Back in 1981 however, both men were aspiring twentysomethings — and, in the middle of a boom in slasher movies instigated by John Carpenter's "Halloween" (1978), they unleashed their own, highly idiosyncratic take on the genre: "Strange Behaviour" (1981). At the time it sank without trace; compared to such fare as "Friday The 13th" (1980), it was just too offbeat. Now, over twenty years later, "Strange Behaviour" is ripe for reappraisal — those aspects that looked like faults at the time now seem like endearing traits which mark it out from the pack of long forgotten drive-in b-movies that it seemingly couldn't compete with at the time.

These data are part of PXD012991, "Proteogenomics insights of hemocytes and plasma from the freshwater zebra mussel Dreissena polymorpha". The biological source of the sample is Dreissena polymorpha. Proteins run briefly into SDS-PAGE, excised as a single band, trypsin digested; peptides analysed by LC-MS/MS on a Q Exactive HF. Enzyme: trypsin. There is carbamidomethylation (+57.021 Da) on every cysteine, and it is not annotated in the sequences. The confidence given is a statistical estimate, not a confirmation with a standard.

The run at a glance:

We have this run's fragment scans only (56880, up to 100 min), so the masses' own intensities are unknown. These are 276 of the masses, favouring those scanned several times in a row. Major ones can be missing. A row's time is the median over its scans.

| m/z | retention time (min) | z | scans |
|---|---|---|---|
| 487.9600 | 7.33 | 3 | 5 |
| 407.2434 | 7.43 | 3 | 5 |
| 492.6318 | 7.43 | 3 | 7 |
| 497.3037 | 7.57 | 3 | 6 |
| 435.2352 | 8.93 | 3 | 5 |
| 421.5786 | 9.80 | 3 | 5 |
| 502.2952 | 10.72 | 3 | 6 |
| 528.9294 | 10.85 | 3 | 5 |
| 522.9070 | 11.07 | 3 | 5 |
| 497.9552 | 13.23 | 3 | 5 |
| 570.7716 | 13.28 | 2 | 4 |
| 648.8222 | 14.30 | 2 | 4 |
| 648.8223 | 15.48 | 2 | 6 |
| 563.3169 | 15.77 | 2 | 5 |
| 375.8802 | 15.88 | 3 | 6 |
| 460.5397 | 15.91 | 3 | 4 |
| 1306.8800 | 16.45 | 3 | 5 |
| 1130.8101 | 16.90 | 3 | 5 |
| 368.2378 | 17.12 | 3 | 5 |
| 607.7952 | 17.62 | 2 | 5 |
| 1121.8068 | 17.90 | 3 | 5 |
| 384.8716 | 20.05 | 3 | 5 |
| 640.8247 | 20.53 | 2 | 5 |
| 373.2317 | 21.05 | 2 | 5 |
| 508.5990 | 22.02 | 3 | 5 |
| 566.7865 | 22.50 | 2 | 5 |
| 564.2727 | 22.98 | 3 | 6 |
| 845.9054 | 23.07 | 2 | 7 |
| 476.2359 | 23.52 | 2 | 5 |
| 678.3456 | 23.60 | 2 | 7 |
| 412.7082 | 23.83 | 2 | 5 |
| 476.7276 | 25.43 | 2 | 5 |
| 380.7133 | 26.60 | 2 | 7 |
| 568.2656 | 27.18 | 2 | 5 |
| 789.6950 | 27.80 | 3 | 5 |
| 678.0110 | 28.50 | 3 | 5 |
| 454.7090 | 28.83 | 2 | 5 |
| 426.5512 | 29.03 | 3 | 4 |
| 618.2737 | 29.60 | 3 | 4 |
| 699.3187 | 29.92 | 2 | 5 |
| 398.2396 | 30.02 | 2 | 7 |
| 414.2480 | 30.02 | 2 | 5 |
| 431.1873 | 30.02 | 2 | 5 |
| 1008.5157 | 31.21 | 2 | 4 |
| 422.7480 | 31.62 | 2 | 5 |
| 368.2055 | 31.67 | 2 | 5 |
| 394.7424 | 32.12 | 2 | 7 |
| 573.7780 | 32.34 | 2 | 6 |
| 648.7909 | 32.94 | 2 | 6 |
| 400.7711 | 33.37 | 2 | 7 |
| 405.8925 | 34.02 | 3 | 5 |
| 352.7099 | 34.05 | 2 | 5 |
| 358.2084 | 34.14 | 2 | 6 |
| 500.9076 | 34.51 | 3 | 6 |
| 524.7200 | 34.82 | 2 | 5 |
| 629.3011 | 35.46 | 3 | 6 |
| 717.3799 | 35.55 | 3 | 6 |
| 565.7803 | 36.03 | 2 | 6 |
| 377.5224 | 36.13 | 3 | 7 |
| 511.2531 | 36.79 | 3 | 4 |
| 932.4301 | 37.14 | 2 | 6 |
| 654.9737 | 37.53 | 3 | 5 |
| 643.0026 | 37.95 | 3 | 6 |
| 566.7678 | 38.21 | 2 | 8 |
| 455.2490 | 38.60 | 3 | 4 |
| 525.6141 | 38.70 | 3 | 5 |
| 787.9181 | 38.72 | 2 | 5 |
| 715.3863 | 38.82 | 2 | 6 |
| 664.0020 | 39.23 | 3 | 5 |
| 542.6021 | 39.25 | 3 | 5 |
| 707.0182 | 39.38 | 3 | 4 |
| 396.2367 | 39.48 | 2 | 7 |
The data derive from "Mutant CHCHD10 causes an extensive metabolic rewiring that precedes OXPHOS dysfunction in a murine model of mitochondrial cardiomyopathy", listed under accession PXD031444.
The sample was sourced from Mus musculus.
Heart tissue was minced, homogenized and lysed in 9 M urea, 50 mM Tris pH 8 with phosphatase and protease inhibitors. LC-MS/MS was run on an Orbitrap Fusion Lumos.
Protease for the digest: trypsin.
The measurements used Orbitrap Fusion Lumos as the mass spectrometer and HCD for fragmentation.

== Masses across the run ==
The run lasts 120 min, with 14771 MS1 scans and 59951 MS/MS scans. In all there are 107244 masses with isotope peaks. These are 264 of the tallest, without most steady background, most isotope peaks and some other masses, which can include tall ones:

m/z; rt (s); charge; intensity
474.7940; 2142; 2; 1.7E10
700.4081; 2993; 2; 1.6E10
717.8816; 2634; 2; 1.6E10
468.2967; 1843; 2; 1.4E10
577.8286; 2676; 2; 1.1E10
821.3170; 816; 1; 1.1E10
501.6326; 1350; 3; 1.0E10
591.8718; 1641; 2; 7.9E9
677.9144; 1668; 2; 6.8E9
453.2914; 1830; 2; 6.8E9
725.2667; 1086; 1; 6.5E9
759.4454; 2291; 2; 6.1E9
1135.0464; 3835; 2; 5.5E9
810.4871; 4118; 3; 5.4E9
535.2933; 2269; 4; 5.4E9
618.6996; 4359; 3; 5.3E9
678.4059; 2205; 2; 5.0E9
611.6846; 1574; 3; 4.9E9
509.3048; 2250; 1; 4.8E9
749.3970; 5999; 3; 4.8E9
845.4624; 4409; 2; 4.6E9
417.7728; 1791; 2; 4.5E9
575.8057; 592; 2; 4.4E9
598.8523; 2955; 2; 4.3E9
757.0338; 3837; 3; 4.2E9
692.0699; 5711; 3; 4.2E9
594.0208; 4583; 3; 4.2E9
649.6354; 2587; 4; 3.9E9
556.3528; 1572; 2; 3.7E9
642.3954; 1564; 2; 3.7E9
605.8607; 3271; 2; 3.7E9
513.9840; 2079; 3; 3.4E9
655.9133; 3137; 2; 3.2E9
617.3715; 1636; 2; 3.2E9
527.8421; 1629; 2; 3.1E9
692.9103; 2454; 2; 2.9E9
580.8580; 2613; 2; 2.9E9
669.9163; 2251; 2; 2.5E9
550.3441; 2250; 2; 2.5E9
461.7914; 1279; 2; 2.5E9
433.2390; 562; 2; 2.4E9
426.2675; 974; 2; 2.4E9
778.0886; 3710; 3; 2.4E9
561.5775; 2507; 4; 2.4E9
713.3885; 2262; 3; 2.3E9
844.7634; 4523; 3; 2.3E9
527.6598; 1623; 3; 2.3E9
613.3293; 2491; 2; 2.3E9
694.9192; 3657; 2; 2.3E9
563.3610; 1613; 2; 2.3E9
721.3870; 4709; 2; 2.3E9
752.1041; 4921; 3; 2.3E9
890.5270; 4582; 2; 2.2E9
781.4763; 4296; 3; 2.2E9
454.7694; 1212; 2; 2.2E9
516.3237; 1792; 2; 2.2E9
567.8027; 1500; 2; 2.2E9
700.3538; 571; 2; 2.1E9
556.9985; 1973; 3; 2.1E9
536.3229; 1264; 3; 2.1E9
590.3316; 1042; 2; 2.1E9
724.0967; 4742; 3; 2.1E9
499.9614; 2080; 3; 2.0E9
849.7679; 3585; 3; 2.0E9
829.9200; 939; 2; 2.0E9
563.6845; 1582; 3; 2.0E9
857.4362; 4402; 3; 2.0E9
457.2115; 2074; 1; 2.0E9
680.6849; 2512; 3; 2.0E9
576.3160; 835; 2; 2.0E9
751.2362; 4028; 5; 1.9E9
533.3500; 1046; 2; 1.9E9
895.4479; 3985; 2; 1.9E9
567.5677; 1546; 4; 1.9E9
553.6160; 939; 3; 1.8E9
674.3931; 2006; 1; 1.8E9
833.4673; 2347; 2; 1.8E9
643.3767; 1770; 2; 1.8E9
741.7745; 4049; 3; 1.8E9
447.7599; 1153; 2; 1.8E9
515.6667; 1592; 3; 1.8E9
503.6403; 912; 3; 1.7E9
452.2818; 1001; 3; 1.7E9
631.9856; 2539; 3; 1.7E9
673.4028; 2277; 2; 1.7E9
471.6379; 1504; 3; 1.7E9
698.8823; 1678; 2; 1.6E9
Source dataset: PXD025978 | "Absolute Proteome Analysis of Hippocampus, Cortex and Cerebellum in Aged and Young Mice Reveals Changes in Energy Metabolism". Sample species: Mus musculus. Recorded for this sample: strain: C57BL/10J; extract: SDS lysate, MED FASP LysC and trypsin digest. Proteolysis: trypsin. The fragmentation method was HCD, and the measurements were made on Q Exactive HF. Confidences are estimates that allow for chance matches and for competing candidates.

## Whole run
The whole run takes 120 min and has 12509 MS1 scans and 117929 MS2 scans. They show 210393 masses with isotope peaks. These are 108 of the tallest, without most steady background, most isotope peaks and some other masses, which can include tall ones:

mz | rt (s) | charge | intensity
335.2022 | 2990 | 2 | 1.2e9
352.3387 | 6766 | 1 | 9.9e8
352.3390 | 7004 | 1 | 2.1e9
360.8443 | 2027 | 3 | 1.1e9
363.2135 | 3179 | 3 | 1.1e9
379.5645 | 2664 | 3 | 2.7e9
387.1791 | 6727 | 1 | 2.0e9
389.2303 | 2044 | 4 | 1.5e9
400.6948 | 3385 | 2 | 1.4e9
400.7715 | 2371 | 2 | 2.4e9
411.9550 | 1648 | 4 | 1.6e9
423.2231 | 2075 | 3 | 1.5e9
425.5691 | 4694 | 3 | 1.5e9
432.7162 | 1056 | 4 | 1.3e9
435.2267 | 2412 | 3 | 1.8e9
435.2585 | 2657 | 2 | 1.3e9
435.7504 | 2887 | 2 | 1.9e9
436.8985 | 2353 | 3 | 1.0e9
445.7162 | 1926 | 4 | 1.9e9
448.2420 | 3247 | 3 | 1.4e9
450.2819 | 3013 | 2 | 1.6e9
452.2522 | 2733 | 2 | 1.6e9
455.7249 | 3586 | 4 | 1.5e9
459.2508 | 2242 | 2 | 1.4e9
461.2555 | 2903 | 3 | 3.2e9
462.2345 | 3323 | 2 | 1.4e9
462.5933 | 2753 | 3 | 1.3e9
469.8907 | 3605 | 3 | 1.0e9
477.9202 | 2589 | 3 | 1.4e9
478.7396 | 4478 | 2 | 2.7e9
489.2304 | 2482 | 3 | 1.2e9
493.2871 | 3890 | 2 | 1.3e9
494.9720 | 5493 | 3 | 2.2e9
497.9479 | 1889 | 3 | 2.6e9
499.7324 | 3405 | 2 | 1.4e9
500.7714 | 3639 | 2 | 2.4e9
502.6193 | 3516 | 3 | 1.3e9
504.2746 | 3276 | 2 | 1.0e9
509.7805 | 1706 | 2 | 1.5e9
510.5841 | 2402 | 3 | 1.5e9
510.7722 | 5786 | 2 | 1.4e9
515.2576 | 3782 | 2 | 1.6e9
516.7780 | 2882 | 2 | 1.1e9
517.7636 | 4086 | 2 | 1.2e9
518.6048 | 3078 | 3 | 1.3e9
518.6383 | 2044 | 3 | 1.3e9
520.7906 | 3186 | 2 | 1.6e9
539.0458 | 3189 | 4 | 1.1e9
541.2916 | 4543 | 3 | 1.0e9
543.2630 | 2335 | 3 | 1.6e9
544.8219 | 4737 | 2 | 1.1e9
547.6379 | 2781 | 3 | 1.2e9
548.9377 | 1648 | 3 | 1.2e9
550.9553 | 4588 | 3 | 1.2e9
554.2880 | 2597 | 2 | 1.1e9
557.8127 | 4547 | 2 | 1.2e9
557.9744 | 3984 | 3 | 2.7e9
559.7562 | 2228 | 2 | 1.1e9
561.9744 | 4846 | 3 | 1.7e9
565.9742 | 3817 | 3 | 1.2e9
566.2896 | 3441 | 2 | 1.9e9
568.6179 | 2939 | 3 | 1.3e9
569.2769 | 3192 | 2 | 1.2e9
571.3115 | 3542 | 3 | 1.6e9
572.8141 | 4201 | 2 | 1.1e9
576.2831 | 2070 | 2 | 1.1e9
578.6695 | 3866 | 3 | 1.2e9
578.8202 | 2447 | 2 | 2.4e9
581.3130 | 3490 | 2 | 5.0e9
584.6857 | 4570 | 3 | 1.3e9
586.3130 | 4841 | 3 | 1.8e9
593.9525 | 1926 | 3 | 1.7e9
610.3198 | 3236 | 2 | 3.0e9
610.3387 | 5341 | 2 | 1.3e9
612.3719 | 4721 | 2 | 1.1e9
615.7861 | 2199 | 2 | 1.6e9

Ever since Michael Myers made the sleepy town of Haddonfield his hunting ground in John Carpenter's "Halloween", small town life has been one of the main settings for the American horror movie. These places create a sense of timeless innocence and tranquility which make them perfect contrasting backdrops for the forces of evil! David Lynch expanded the theme by giving his fictional town of Lumberton in "Blue Velvet" (1986) a sheen of fifties gloss (even though the film was set in the present day) to further give the sense of a place untouched by the confusions and contradictions of the modern world. But the sugar-coated images of this fifties, small town ideal have always been tempered by the fact that these were the conditions and the period that first brought us face to face with the serial killer — in the form of Ed Gein. Lynch's world reminded us of the corrupted underbelly of small town life, while the contemporary fascination with serial killers has its roots in the horror genre, which first picked up on the notion that evil can lurk in the most commonplace, everyday settings such as these unassuming small towns.